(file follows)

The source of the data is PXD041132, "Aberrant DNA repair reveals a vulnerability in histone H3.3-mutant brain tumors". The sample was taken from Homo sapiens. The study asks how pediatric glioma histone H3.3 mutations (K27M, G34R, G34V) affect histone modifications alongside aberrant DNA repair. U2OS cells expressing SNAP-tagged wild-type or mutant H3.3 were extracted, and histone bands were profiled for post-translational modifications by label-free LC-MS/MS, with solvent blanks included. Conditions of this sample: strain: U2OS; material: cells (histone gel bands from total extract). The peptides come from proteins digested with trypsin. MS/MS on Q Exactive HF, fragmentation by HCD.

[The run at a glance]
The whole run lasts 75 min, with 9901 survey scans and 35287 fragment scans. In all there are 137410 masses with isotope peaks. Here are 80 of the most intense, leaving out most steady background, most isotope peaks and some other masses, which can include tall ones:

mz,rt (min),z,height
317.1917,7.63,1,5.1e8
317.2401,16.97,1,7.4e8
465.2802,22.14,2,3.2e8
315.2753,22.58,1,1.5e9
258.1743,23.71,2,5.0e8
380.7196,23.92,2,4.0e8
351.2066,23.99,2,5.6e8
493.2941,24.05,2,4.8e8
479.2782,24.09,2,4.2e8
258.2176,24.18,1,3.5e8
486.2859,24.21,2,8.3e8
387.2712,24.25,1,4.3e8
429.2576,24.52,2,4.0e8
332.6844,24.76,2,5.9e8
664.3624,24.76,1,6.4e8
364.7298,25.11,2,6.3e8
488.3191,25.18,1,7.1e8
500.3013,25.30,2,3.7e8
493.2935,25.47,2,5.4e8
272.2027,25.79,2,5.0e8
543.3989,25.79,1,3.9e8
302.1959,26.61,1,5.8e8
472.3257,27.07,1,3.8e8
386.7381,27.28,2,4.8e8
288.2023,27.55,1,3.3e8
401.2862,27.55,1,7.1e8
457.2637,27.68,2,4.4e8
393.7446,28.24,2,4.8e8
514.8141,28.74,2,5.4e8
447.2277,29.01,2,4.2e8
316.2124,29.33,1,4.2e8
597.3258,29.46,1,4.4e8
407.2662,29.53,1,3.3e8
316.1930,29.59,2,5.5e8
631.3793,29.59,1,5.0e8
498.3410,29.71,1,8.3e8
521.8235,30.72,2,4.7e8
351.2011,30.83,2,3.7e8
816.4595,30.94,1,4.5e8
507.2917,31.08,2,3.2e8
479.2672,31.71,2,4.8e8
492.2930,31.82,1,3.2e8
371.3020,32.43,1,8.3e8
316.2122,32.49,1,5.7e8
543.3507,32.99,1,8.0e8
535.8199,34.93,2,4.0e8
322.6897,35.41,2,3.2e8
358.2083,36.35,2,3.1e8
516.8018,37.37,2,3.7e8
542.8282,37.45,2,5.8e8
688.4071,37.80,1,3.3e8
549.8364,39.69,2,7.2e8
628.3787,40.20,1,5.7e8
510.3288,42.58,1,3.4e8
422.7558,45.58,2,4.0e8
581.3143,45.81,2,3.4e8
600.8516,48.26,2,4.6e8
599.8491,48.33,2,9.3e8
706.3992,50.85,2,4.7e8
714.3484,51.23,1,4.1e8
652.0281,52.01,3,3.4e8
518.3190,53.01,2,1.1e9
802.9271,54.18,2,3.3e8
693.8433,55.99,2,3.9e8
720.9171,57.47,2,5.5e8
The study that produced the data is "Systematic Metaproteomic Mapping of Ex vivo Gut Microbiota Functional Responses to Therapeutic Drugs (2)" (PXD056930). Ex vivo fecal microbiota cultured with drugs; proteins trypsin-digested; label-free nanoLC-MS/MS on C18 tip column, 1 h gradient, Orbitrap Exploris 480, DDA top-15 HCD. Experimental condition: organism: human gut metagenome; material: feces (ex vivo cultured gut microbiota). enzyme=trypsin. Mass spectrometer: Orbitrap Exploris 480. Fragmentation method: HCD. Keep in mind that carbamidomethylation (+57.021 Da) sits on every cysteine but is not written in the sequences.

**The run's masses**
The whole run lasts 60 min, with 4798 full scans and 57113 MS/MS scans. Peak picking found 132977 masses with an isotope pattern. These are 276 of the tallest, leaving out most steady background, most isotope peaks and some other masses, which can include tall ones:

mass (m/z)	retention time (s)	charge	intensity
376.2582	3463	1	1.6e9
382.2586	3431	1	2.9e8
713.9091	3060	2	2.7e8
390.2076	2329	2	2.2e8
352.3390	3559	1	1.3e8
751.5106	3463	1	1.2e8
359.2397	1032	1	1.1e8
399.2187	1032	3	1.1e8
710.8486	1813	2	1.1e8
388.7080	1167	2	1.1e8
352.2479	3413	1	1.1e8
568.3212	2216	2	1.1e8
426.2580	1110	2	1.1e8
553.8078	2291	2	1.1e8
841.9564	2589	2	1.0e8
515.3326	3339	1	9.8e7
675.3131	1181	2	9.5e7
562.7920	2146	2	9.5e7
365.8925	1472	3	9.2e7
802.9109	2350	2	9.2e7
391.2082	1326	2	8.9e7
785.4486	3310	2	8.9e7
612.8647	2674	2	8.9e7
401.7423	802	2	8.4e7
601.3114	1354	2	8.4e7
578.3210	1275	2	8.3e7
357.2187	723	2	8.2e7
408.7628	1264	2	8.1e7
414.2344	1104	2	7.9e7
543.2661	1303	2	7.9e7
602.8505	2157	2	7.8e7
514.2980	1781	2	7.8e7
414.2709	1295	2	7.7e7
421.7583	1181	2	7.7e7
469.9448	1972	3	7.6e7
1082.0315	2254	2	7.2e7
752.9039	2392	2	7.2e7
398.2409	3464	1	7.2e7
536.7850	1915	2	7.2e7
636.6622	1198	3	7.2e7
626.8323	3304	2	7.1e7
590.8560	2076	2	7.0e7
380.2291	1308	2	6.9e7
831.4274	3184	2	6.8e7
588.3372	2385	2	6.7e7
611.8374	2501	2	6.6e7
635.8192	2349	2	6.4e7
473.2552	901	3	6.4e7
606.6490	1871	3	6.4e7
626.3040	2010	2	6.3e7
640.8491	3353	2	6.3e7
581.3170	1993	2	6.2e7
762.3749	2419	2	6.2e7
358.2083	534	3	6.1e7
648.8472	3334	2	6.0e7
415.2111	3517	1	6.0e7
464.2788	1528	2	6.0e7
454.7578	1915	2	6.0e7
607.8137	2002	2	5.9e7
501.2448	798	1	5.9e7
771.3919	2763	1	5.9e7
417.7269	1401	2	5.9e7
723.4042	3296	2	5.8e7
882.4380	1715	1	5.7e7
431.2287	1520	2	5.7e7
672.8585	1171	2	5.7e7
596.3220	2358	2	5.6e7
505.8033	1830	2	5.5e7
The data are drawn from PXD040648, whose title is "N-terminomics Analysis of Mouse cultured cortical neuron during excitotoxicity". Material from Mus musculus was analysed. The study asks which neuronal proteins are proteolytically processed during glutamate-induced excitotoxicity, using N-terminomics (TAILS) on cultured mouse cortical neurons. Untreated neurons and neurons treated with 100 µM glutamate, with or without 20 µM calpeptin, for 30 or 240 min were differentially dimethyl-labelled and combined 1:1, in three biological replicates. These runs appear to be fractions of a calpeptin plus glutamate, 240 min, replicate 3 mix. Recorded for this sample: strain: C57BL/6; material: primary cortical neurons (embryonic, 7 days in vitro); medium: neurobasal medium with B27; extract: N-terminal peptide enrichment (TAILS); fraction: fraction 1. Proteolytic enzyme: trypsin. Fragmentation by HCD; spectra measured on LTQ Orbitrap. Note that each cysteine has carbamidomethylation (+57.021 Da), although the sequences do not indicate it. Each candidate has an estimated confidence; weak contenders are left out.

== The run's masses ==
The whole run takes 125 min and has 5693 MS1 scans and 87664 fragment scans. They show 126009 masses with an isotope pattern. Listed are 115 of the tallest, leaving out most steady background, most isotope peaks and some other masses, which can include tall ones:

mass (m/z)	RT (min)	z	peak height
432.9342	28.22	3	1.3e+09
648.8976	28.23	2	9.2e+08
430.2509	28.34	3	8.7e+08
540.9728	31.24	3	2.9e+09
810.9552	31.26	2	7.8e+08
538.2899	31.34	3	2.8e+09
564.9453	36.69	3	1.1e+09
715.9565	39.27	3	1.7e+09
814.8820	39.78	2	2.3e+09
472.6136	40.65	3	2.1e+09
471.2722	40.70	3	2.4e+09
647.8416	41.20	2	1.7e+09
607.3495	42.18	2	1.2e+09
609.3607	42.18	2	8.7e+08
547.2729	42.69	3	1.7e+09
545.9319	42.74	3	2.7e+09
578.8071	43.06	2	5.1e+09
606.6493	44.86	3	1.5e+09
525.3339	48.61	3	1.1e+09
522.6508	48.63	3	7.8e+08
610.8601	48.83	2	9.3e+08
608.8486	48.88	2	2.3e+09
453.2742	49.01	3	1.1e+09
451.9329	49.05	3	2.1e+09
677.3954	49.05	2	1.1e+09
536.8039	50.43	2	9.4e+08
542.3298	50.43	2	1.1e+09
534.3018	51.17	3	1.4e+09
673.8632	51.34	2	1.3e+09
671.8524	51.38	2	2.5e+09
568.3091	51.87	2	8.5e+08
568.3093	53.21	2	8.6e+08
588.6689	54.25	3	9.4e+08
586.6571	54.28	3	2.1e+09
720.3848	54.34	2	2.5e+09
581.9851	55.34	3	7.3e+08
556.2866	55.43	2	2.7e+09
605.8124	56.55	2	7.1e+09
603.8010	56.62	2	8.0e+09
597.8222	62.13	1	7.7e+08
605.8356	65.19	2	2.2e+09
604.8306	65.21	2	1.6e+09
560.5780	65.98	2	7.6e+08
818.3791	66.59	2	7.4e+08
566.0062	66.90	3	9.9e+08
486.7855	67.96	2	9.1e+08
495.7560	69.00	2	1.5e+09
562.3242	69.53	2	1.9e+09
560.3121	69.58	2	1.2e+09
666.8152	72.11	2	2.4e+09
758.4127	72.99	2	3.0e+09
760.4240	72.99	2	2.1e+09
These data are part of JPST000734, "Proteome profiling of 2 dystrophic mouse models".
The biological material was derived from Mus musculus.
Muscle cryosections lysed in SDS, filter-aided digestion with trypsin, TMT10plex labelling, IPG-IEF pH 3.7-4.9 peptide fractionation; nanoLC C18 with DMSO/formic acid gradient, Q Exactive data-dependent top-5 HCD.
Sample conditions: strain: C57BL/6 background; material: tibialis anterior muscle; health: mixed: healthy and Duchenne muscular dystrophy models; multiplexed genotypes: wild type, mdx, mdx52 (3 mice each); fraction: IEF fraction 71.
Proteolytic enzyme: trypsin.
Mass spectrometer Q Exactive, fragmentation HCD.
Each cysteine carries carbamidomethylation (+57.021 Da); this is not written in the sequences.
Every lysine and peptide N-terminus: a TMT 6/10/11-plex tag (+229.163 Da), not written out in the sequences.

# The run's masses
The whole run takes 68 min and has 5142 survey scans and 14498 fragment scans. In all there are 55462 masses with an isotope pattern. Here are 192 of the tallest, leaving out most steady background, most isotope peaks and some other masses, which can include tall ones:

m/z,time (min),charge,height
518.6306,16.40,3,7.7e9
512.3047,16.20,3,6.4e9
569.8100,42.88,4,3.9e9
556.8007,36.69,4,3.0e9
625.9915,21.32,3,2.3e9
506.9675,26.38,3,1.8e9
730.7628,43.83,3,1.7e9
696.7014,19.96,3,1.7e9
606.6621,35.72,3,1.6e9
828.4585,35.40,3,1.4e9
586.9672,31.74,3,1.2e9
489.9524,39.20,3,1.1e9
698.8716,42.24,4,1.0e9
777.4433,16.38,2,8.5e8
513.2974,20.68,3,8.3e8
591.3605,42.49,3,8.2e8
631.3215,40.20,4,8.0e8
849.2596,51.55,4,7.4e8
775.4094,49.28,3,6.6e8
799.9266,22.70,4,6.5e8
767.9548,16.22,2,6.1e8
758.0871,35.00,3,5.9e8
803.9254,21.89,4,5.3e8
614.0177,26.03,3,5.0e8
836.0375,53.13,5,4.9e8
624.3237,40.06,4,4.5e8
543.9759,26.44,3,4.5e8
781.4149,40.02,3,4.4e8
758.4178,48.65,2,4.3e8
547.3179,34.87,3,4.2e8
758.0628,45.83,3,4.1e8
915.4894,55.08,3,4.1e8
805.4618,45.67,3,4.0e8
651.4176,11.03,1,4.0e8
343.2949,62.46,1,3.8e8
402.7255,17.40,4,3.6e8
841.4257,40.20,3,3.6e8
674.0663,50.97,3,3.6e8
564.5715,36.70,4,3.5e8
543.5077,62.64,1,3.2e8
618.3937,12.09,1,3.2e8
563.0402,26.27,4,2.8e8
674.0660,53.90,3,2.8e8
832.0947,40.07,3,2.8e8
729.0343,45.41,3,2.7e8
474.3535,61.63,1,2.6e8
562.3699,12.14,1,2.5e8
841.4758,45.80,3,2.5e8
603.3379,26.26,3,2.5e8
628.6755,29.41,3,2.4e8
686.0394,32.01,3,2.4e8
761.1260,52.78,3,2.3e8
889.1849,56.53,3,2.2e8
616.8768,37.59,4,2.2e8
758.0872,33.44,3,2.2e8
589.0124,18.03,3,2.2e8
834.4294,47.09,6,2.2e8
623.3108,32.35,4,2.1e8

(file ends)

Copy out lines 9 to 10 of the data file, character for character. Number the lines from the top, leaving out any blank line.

258.1743,23.71,2,5.0e8
380.7196,23.92,2,4.0e8